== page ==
The Austrian government published an action plan to fight deep fakes on Wednesday (25 May), aiming at better tackling disinformation and hate speech. On the EU level, several legislative texts also seek to address the growing issue.
Advancing digitalisation, which has been accelerated by the pandemic, is leading to a rapid increase in deep fakes, a type of AI-powered media portraying someone doing or saying things that never really happened.
This is a “considerable security policy risk because the identification of artificial influence is difficult to prove or trace,” the Austrian Interior Minister Gerhard Karner told a press conference on Wednesday.
Already at the end of 2020, an inter-ministerial task force was launched on the issue, involving the Austrian federal chancellery, the ministry of justice, the ministry of defence and the ministry of foreign affairs.
This task force has been elaborating on the topic, leading to the publication of the action plan, which envisages four fields of action: ‘Structures and Processes’, ‘Governance’, ‘Research and Development’, and ‘International Cooperation’. Awareness-raising on the topic shall be expanded and strengthened among the population.
The Austrian government stressed that the regulation of deep fake videos must take into account the relevant fundamental rights and personal rights, and that particular attention must be paid to the special protection of freedom of expression and artistic freedom.
“Deep fakes are used to manipulate public opinion and democratic processes, or to target individuals with hatred on the net,” said Justice Minister Alma Zadic.
The potential of deep fakes
The Austrian Parliament assumes that deep fakes are being published every single day as no extensive software is required anymore to create them. Professor Hany Farid from the University of Berkeley even expects that within the next three to five years, it will no longer be possible to tell fake from real.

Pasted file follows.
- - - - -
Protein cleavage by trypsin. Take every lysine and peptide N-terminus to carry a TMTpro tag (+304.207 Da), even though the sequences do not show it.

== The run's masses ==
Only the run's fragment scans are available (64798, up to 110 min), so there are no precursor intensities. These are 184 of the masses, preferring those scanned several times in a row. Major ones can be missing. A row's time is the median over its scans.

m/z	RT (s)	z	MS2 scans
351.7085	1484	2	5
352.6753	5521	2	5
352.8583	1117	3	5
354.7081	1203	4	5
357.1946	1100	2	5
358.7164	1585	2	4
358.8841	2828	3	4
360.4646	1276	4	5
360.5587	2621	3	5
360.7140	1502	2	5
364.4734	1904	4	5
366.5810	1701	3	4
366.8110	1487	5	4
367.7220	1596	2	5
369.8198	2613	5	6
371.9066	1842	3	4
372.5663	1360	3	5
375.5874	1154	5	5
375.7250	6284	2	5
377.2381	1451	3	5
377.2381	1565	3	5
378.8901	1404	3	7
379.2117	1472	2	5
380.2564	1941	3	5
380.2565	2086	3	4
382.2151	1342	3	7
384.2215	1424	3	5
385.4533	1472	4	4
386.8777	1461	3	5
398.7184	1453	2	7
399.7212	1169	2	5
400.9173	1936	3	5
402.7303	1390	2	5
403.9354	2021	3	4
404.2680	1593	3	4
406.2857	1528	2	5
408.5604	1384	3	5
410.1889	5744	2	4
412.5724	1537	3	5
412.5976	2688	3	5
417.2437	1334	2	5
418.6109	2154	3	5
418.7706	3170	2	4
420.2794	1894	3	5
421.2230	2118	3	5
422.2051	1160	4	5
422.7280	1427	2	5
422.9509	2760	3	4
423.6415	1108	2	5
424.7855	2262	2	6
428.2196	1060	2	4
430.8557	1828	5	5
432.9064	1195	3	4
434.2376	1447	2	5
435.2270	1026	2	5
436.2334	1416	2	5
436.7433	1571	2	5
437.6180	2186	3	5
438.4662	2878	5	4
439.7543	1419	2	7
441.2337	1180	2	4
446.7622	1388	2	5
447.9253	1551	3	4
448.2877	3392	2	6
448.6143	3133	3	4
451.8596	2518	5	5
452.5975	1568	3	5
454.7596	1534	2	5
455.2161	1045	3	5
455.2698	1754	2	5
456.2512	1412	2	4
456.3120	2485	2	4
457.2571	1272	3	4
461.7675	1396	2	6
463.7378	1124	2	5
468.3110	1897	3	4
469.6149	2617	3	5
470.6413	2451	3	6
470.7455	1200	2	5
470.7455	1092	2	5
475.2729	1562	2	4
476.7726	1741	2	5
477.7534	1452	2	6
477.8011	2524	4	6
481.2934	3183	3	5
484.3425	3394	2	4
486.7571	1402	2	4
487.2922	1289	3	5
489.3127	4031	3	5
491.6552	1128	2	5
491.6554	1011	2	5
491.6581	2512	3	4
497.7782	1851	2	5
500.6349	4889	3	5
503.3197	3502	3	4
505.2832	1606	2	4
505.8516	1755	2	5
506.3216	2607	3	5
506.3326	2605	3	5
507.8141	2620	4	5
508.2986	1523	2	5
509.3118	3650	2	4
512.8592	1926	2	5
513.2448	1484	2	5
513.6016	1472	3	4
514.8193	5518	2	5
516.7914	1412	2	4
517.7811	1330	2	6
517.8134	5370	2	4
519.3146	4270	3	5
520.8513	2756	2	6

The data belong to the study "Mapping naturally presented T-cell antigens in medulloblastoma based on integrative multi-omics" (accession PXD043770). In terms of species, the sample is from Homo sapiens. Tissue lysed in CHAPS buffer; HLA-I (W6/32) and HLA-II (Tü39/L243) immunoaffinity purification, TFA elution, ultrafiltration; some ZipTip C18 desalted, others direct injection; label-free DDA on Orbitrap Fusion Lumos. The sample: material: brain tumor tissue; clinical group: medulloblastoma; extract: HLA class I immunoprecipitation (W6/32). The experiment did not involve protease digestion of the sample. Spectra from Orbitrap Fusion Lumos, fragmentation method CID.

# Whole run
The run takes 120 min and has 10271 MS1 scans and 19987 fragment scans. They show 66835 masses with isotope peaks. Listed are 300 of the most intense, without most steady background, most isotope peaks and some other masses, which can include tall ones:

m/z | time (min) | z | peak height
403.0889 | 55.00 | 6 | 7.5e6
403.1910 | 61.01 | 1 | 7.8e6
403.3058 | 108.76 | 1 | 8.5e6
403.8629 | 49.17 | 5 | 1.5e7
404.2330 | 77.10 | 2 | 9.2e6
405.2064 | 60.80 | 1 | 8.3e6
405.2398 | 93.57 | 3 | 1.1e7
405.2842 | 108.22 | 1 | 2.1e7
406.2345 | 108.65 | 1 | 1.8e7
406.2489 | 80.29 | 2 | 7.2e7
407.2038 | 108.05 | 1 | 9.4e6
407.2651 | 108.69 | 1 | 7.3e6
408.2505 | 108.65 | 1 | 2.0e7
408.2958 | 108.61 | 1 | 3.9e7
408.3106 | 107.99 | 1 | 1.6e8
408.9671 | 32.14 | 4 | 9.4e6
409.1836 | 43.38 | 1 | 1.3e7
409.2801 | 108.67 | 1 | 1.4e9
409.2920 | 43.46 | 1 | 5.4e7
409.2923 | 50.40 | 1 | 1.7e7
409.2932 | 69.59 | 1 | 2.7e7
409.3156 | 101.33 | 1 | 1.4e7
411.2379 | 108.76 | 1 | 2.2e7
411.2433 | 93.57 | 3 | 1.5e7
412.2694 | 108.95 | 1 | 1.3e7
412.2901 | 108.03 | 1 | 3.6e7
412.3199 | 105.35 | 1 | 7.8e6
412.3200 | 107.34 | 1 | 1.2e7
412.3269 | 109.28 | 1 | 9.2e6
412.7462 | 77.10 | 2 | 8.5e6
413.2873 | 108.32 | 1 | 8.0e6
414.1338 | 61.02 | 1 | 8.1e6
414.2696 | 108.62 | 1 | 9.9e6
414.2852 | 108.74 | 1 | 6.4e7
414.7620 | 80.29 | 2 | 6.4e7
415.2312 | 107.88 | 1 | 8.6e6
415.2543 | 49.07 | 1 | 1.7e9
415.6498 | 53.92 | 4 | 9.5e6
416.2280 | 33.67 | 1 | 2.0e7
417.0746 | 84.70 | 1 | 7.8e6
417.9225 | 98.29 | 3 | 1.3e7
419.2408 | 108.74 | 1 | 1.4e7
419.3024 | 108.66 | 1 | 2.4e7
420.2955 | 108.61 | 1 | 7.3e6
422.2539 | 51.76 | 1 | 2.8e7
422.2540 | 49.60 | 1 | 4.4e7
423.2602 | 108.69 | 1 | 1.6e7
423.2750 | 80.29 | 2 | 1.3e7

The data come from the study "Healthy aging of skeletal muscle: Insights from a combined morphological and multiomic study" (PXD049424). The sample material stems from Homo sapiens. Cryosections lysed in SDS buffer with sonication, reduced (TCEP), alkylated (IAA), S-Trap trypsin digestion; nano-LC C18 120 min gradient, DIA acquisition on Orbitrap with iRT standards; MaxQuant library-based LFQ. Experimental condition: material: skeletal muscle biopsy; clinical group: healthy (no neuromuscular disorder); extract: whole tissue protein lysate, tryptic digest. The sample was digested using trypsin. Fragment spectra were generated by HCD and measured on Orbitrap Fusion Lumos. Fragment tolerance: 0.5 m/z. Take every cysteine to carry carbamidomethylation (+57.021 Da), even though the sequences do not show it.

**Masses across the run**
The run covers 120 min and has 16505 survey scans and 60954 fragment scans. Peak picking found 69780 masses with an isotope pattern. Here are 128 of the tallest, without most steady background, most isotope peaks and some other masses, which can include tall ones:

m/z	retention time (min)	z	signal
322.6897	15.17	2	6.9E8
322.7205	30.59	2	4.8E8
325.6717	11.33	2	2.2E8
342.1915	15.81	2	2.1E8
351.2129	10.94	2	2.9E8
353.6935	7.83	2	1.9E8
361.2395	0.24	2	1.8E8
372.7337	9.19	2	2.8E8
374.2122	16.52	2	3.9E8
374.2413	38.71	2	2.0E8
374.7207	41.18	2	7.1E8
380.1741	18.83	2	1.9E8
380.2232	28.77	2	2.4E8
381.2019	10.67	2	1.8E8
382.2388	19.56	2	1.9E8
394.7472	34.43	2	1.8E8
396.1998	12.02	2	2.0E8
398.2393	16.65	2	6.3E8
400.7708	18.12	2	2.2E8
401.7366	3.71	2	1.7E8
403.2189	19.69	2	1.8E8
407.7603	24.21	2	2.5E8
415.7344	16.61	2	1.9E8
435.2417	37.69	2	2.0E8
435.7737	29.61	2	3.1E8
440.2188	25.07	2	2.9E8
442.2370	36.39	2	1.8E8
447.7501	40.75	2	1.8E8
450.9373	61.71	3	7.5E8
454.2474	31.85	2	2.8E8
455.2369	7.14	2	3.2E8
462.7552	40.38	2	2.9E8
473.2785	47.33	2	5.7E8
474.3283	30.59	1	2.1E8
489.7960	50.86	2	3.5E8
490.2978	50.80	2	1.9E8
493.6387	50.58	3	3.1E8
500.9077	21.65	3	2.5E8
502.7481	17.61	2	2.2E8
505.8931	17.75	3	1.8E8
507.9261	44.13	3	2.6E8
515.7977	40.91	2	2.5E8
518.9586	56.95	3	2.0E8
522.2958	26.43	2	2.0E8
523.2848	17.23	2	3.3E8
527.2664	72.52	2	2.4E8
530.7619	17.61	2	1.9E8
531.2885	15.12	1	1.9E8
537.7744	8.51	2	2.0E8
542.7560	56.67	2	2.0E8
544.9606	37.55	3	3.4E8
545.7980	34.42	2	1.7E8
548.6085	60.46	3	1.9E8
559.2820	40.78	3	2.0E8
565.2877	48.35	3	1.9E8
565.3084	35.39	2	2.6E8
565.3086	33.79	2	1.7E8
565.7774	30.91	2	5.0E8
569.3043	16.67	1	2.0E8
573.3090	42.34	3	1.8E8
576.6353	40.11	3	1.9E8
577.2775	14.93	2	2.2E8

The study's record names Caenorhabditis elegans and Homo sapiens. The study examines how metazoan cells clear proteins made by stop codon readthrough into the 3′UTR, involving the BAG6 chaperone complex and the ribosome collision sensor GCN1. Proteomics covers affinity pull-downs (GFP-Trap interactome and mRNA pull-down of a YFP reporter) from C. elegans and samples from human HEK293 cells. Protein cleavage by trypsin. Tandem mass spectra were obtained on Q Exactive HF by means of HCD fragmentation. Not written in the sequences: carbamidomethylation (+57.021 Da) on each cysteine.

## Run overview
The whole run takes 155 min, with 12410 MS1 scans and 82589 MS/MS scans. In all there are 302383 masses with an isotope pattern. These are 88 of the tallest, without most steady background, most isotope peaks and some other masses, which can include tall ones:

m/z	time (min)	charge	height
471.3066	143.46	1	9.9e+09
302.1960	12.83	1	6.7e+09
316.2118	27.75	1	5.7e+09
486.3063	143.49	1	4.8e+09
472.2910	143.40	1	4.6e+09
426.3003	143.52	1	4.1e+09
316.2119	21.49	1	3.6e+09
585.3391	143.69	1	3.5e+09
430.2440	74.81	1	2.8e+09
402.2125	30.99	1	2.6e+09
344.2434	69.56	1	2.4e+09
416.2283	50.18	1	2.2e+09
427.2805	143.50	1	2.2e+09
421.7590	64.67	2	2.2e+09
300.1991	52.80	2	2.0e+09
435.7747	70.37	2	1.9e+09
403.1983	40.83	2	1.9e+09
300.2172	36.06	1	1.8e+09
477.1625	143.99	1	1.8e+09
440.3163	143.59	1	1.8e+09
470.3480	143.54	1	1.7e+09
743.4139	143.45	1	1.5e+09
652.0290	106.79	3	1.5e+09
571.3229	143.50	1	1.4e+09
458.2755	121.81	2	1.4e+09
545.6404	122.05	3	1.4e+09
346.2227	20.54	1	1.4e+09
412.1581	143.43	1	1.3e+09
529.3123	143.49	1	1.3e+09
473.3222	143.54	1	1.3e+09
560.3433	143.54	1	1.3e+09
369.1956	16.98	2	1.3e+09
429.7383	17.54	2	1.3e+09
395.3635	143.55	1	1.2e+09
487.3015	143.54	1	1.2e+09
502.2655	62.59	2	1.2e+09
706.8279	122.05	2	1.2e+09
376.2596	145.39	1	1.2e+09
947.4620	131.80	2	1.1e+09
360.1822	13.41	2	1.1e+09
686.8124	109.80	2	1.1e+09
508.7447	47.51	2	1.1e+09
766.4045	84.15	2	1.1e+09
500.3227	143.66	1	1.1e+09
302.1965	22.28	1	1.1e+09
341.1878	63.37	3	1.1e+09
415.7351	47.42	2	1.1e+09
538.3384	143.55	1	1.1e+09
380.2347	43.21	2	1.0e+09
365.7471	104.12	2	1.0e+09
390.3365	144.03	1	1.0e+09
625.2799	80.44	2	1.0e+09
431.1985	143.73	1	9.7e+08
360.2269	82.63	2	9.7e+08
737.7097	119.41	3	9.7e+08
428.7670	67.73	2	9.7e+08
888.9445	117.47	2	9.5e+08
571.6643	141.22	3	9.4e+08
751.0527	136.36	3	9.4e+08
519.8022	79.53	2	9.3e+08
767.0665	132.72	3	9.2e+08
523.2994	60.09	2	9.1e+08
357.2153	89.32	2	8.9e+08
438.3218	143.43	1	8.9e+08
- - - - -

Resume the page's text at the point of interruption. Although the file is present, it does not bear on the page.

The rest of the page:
While not all deep fakes are of malicious nature – deep fakes can also be used for non-abusive purposes such as satire – a majority are used to damage people’s reputations via defamatory pornographic fake videos.
In a report by the Dutch Startup Sensity, such use constitutes more than 90% of cases, and the number of generated videos has been doubling every six months from the end of 2018 until 2020 only.
Apart from pornographic material, which affects women more, deep fakes can also be dangerous in the context of politics. In March 2022, a manipulated video of Ukrainian President Volodymyr Zelenskyy was circulated, where Zelenskyy seemingly told the Ukrainian national army to surrender.
A 2021 study by the Panel for the Future of Science and Technology found that “risks associated with deep fakes can be psychological, financial and societal in nature, and their impacts can range from the individual to the societal level”.
Thus, the study recommended that policy-makers prevent and address the adverse impacts of the technology and incorporate policy options into their legislative frameworks.
European legislation to tackle deep fakes
In response, several European legislative files are addressing the issue of deep fakes, such as the Digital Services Act (DSA) and the Artificial Intelligence (AI) Act.
The European Parliament’s AI Act draft report from 20 April stressed “the emergence of a new generation of digitally manipulated media – also known as deep fakes”. Because of their potential for deception, deep fakes should be subject to both transparency requirements and the conformity requirements of high-risk AI systems.
This does not mean that high-risk AI systems are prohibited, but complying “makes such systems more trustworthy and more likely to be successful on the European market”, the co-rapporteurs emphasise.
Further, the DSA includes an obligation for very large online platforms to carry out a risk assessment, including the intentional manipulation of their services, which could have a negative impact on the protection of public health, minors, civil society discourse, elections, security etcetera.
Patrick Breyer, an EU lawmaker for the German Pirate Party and DSA opinion rapporteur, told EURACTIV that while these regulations could help as countermeasures, in consciously manipulated cases “human intelligence is called for”.
As it could be impossible to decide whether one is dealing with a deep fake, detecting such creations will be a question of “media competences and counter-research” in the future, Breyer said.
[Edited by Zoran Radosavljevic]